Cathryn McGill, manager of Joanie Griffin's campaign, says public money levels the playing field and also gives candidates time to meet people and develop a platform. "If you have to concentrate on fundraising instead of getting your message out, you can't be single-minded and focus on your issues," she says.
Plus, adds McGill, publicly funded campaigns aid in the election of candidates who want to help their neighborhoods. "I don't necessarily think we want people who are making a career out of being a city councilor or who are using the office as a launching pad for other offices." The system allows an average resident who is concerned about the direction of the city to do something about it. "People who are qualified, concerned citizens, regardless of their financial, socioeconomic status, can participate in the public process."
Even the candidates using public funds can identify problems with the new system. On the mind of Philip Muller, owner of Political Technologies Inc. and adviser to Council President Debbie O'Malley's campaign, is a reporting process he says puts the publicly financed candidates at a "serious disadvantage." Take the O'Malley/Katherine Martinez race for District 2. O'Malley's using public funds, and Martinez isn't. If Martinez chooses to raise more than the $32,000 or so O'Malley' has in the vault, and if there's enough money in the city's fund, O'Malley will get a check for the difference, according to the rules of the program.
However, campaigns owe the City Clerk’s Office disclosure statements by Sept. 7 and again at the end of the month. After Sept. 7, if Martinez rakes in a bunch of extra funds, that cash won't be reported until Sept. 28, just five days before the election on Oct. 2. Even if O'Malley gets a check from the city the very next day on Sept. 29, there's little time to spend it. "The candidate that's not taking public financing can do all their hit attacks and whatever they want to do," Muller says. "The candidate that is taking public financing, for all intents and purposes, can't respond. That could be fatal. It's very frustrating, and it's not fair."
Almost all the publicly financed candidates can agree on another small change. To qualify for public financing, candidates had to get a $5 donation from 1 percent of the voters in their districts during the month of May. As it stands, candidates were asked to pull together all their qualifying contributions and then go back out a second time in July to get signatures from voters to appear on the ballot. With four candidates in District 6, three of whom were knocking on the same doors twice, voters began to show some weariness at all the home visits. It would be less arduous if candidates could simultaneously request the ballot signatures and the $5 donation.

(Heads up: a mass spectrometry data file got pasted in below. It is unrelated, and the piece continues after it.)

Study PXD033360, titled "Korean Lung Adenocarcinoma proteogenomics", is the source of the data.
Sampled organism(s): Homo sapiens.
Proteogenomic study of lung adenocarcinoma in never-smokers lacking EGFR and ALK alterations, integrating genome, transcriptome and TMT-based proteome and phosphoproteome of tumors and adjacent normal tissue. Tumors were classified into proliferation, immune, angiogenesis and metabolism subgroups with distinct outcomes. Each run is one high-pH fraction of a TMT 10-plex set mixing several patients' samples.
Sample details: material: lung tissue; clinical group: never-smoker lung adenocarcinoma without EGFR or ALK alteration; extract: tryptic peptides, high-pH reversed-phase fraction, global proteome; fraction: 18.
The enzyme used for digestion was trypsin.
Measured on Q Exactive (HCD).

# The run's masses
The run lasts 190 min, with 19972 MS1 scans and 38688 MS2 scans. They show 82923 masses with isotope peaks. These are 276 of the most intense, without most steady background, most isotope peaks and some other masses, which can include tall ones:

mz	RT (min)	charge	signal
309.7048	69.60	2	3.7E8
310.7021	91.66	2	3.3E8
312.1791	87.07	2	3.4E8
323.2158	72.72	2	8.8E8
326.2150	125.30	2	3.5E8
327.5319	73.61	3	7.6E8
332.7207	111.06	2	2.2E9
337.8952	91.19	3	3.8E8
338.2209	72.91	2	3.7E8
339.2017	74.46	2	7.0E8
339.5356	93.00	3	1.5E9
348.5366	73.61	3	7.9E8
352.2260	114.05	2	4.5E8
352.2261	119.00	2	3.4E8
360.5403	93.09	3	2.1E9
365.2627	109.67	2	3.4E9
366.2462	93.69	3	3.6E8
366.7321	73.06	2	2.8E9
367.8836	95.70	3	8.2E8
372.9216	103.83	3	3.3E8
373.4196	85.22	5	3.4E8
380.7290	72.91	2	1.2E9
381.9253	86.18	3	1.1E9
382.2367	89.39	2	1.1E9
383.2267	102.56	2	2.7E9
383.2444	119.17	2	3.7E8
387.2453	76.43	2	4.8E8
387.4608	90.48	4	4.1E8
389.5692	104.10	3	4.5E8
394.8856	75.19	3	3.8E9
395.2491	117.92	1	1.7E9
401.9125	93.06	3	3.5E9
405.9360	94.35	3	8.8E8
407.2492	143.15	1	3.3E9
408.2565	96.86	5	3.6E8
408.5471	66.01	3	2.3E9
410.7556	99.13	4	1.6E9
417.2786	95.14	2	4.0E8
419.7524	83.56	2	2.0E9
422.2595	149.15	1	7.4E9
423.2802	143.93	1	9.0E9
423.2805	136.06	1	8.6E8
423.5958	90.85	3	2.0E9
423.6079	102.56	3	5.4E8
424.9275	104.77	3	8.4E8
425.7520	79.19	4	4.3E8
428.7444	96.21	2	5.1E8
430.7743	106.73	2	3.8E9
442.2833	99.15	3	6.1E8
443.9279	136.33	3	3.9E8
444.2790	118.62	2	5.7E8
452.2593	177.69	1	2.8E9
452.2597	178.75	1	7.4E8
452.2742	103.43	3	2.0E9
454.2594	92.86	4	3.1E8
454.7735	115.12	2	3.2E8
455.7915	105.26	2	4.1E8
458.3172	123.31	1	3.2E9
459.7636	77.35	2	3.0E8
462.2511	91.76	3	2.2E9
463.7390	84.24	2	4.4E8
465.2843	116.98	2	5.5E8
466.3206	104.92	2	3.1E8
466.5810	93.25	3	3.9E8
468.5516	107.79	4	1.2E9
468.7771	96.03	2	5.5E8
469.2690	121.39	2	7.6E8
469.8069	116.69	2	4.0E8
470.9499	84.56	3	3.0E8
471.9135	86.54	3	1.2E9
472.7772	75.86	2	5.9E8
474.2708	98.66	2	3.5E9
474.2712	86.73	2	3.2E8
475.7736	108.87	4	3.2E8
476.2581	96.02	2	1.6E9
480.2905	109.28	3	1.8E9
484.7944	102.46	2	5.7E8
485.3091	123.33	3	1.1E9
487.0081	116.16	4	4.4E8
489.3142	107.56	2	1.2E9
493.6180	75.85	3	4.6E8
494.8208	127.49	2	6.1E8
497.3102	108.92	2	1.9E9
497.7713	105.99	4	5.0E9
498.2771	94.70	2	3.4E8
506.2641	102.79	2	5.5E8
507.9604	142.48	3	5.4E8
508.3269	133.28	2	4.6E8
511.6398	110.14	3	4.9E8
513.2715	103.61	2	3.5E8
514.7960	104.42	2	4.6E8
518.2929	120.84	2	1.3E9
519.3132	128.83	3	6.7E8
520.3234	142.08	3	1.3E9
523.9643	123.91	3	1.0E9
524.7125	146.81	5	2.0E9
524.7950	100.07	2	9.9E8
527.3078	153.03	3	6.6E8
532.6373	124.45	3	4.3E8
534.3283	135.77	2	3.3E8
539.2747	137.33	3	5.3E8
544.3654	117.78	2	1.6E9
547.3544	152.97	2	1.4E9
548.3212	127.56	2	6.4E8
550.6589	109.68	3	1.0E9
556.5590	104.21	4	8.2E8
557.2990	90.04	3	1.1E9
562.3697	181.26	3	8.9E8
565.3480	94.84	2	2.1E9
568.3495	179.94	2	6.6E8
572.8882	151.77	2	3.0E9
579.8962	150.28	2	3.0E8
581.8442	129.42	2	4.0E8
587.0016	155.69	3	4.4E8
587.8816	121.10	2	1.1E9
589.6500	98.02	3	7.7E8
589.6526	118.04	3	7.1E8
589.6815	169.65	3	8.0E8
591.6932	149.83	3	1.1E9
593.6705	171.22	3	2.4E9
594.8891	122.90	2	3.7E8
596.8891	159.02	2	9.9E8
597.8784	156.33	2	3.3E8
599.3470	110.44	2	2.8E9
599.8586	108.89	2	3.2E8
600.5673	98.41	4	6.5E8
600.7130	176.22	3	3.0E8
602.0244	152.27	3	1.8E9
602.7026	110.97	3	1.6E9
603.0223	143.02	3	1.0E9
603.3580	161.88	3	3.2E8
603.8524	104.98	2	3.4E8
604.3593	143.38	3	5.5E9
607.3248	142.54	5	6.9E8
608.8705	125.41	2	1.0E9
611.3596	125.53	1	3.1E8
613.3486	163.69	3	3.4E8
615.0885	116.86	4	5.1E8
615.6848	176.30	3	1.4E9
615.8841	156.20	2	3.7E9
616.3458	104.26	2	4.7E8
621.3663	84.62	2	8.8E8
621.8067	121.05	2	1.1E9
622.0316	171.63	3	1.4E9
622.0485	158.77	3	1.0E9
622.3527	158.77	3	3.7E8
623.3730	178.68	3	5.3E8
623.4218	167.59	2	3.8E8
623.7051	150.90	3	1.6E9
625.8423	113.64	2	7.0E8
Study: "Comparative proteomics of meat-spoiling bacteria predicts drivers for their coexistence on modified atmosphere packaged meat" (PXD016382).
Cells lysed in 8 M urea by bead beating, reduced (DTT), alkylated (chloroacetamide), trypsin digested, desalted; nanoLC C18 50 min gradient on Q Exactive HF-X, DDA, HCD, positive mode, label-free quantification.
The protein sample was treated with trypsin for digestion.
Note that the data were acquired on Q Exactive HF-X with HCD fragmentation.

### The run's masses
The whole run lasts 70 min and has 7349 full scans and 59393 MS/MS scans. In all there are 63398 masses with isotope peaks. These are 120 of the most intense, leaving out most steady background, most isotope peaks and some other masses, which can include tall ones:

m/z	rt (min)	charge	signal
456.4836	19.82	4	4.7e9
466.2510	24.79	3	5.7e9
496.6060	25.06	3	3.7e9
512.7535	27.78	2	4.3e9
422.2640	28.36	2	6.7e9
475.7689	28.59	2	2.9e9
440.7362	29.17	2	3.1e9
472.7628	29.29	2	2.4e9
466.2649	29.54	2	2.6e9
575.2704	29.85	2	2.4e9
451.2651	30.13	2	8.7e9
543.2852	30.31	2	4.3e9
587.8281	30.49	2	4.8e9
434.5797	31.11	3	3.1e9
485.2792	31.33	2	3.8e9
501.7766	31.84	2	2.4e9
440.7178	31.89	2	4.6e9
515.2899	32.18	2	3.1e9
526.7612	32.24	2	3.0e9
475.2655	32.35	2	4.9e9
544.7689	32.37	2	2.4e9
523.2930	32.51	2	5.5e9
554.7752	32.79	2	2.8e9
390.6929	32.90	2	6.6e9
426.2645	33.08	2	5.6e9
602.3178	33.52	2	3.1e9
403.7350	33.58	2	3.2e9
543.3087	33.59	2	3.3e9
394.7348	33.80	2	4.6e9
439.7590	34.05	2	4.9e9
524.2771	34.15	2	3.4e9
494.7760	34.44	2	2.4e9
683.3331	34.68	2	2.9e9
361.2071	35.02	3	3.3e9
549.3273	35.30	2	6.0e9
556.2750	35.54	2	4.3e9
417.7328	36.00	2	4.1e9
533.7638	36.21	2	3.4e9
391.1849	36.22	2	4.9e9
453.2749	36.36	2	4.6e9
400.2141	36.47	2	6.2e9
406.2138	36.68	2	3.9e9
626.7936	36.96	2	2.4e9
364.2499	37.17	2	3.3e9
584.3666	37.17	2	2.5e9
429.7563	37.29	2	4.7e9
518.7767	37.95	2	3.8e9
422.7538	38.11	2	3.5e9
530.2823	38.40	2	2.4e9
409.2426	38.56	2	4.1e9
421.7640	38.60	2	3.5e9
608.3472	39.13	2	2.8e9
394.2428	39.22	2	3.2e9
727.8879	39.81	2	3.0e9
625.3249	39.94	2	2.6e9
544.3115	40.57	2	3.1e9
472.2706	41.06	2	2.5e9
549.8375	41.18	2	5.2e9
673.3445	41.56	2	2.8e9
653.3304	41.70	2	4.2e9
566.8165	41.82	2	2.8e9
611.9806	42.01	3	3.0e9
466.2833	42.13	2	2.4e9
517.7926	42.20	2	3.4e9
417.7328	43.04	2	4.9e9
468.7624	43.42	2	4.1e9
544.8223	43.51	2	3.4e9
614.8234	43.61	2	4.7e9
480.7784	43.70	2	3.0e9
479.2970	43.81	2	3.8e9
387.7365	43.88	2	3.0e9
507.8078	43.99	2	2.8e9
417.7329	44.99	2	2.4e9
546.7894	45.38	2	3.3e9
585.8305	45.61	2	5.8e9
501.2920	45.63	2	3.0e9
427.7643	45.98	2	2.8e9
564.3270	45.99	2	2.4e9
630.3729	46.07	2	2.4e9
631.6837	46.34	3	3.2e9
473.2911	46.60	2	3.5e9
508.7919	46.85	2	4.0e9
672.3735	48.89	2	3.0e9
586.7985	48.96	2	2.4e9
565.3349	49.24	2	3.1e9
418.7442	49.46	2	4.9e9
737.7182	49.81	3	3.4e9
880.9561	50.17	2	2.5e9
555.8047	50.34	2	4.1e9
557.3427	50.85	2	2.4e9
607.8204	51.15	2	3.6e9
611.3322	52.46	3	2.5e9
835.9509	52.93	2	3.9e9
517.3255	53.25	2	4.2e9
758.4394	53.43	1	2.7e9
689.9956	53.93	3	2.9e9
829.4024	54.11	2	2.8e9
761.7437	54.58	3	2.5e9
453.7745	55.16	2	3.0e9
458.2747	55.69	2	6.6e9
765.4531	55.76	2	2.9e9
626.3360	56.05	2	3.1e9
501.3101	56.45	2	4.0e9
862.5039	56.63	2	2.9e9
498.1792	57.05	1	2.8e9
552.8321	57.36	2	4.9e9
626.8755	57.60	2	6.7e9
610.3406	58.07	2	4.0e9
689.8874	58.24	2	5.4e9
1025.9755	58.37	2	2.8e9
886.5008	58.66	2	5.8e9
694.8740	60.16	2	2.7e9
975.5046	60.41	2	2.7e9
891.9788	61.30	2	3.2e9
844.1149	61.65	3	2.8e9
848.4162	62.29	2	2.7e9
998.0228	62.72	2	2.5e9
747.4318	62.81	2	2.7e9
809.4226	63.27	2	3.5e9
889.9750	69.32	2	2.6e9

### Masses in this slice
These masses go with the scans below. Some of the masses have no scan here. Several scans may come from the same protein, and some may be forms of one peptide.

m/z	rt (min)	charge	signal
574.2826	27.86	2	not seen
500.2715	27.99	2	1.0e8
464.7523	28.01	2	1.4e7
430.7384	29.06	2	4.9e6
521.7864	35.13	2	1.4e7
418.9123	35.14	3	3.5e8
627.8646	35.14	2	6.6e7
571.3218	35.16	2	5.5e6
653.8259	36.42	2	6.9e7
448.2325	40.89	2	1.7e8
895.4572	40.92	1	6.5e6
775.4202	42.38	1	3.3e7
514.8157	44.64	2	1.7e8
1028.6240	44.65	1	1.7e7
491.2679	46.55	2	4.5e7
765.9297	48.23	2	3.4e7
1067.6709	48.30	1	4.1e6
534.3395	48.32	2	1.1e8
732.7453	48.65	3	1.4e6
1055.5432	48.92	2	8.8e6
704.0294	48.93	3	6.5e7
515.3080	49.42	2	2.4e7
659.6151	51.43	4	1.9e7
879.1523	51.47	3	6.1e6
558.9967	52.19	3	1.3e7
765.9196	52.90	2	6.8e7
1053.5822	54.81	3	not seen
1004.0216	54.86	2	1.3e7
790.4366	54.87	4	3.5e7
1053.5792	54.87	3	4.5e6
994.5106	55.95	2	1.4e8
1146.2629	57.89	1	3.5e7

Since the rules governing public financing are part of a charter and not in the election code, the only way to change them is to send an ammended charter out for vote again, according to Randy Autio, interim city clerk.
Among the other problems, most door-knockers also report a lot of blank looks on the faces of voters who were uninformed about public financing. When requesting that five bucks, many residents initially seemed confused and had never heard of the system, which was put on the books two years ago. A public education effort by the city might be useful in the future, campaigners say.
One day someone asked Kevin Wilson who his campaign manager was, and he named Joan, his wife. It was a surprise to Joan, a mother of three kids, though she'd been printing leaflets in their home office, managing the voter lists and helping him organize his door-knocking efforts. Joan Wilson, corralling her youngest daughter while we chat in her kitchen—again near the heart of campaign HQ—says the new system is good. Since most candidates in their district were using it, it would have been difficult to run for office without it. "We felt like so much of the campaign was that first month in May getting the public financing. We knew other people were going to get it. It was going to be so much harder to compete against $27,000 in our district."